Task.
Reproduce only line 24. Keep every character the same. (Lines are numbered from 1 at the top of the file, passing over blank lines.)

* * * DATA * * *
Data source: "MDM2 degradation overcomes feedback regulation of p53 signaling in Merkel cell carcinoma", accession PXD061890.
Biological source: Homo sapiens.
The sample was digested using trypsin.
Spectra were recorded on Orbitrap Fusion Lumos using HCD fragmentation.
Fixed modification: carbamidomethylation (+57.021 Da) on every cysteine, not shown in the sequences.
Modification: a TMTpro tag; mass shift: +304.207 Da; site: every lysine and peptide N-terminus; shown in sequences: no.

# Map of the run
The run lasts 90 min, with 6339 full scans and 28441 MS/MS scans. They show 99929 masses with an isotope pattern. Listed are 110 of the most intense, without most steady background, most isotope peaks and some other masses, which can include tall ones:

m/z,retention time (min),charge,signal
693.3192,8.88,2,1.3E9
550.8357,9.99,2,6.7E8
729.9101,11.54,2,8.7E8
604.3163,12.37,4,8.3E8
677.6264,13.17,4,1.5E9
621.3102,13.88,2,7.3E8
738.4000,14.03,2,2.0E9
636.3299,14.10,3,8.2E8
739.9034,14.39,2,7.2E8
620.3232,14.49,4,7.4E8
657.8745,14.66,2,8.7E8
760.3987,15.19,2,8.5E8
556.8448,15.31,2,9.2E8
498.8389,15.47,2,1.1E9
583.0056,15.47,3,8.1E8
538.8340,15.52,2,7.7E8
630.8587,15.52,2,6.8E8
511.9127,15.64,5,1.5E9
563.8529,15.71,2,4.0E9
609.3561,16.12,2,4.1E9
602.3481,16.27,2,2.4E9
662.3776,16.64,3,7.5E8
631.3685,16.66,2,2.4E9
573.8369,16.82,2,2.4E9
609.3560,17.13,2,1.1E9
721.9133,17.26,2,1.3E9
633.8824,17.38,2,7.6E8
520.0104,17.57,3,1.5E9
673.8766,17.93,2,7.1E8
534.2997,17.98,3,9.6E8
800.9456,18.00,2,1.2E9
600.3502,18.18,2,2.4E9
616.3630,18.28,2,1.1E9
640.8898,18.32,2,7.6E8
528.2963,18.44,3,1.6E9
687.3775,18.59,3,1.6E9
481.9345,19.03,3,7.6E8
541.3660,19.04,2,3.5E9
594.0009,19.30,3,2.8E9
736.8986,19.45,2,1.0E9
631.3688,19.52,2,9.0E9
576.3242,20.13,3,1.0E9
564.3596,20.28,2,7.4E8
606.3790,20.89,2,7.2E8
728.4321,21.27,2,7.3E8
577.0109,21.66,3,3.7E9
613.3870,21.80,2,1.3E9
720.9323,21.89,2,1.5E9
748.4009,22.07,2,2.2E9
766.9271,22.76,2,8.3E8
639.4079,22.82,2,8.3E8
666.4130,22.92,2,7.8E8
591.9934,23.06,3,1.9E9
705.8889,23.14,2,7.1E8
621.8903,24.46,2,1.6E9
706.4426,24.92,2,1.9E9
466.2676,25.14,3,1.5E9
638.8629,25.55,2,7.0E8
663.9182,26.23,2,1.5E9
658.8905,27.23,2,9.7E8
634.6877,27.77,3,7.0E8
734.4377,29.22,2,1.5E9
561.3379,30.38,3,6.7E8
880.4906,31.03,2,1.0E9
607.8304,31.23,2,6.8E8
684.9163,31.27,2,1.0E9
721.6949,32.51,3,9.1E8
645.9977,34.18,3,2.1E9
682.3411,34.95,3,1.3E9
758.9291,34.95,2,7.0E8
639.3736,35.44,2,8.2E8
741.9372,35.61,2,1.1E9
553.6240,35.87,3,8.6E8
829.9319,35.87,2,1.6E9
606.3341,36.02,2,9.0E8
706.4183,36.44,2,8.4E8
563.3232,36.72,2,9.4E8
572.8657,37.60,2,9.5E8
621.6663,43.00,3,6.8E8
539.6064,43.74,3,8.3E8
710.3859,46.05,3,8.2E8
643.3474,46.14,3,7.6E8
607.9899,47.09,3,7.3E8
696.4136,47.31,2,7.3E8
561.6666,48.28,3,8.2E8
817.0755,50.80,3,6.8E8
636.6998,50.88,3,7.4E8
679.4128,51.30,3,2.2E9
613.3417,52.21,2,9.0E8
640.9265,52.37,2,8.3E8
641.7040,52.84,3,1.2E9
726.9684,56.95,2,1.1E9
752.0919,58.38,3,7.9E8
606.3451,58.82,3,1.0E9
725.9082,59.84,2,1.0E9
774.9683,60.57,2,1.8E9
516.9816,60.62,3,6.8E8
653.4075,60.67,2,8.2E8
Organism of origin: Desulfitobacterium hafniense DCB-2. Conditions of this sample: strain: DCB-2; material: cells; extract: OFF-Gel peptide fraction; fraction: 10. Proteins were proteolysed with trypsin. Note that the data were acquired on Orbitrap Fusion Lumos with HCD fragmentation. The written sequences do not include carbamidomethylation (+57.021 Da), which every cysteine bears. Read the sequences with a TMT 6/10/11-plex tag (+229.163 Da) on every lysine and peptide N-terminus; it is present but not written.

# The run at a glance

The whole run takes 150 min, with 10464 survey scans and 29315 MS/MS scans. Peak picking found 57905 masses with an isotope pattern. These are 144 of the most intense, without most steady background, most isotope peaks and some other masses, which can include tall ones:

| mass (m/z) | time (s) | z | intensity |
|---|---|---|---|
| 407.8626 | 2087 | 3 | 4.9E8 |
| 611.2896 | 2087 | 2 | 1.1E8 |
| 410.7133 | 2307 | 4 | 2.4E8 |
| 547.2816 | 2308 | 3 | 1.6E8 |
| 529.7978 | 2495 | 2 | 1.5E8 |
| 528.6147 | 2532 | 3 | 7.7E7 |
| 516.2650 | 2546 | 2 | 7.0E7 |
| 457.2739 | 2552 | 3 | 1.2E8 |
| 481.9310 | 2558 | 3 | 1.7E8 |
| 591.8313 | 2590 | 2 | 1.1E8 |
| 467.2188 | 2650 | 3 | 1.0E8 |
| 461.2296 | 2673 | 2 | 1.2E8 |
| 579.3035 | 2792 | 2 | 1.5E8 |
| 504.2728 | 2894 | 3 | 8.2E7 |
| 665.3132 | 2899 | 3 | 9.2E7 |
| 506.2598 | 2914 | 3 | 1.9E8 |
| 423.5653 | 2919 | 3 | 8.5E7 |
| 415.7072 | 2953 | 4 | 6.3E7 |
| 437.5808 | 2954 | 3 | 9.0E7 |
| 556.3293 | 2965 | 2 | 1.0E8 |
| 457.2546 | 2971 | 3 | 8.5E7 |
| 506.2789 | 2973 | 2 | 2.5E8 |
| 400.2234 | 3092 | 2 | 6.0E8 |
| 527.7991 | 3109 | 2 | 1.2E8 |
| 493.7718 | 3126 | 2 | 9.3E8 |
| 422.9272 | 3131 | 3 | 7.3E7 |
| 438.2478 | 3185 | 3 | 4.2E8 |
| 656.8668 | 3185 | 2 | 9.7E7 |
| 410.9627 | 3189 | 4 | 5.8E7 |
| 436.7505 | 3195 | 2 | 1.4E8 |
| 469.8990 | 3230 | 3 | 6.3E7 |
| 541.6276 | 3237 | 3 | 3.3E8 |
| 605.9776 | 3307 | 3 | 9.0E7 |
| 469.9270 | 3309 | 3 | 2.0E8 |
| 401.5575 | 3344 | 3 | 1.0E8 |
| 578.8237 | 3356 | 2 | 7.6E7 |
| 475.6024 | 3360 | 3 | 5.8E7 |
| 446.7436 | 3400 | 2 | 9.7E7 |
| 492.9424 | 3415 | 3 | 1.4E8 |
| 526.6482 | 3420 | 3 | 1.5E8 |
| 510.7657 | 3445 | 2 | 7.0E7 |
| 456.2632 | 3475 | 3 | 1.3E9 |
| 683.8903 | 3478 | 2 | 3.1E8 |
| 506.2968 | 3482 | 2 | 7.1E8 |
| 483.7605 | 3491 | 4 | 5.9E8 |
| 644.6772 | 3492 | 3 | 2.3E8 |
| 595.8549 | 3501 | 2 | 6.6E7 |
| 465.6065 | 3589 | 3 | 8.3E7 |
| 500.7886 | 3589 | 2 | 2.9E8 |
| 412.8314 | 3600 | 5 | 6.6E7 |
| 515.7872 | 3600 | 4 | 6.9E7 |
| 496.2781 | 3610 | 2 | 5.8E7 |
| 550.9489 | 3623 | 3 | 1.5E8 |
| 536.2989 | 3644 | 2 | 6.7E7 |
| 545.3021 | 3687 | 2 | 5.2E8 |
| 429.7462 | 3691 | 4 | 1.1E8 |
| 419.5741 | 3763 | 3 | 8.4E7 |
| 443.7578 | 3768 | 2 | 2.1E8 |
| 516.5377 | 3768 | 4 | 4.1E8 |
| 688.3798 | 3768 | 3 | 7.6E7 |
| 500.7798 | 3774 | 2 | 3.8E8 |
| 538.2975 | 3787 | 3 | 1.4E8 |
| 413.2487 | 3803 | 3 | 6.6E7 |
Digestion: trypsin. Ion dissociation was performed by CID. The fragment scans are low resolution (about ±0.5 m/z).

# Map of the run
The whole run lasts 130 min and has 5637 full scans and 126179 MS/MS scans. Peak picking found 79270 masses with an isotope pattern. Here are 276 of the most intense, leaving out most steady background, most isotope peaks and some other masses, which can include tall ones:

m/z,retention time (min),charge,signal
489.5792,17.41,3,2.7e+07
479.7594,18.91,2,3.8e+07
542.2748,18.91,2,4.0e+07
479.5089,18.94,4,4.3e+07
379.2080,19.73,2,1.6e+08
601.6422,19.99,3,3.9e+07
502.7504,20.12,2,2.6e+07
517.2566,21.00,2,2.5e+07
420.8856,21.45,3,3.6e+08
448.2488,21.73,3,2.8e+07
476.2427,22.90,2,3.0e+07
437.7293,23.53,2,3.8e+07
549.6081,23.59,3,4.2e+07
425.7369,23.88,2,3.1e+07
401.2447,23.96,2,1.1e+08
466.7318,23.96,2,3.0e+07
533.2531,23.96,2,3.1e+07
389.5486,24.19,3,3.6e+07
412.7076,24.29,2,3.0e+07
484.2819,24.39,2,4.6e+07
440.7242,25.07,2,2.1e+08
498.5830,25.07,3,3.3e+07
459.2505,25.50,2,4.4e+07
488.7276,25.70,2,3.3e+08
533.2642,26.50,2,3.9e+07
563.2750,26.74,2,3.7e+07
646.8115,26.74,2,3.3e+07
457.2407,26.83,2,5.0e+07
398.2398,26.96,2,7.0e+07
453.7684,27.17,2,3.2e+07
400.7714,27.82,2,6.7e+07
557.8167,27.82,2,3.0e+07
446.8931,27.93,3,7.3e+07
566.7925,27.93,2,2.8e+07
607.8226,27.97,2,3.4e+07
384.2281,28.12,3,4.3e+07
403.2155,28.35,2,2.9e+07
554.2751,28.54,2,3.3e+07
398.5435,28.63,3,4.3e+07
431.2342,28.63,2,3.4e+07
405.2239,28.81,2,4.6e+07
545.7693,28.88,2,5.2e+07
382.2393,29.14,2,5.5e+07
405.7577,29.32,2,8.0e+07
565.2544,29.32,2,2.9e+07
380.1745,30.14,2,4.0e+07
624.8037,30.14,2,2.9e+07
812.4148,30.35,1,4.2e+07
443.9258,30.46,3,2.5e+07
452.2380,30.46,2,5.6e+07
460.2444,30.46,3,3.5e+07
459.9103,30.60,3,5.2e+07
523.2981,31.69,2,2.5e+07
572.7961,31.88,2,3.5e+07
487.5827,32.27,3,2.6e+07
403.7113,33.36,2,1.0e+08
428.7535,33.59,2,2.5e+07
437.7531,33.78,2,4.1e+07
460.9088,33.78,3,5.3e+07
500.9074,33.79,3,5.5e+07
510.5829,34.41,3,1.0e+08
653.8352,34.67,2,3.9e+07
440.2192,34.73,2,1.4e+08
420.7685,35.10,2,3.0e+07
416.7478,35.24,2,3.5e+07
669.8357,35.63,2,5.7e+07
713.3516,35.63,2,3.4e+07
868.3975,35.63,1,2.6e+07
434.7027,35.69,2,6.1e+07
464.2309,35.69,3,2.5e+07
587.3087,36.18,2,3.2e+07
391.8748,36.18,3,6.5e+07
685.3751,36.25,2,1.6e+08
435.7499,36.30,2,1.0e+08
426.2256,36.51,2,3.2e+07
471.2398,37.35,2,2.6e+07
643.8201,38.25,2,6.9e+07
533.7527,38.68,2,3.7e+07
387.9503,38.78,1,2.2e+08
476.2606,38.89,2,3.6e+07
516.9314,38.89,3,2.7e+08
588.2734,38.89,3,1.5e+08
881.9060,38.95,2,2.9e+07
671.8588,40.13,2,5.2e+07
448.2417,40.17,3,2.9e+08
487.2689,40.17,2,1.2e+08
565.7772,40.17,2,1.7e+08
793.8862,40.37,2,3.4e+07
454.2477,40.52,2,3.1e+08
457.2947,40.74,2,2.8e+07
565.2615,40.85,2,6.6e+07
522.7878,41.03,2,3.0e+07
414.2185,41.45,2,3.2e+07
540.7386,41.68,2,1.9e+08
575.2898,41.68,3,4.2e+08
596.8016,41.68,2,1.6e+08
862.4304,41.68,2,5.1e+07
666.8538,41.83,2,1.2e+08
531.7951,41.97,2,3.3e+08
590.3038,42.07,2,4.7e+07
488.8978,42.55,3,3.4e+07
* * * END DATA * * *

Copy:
583.0056,15.47,3,8.1E8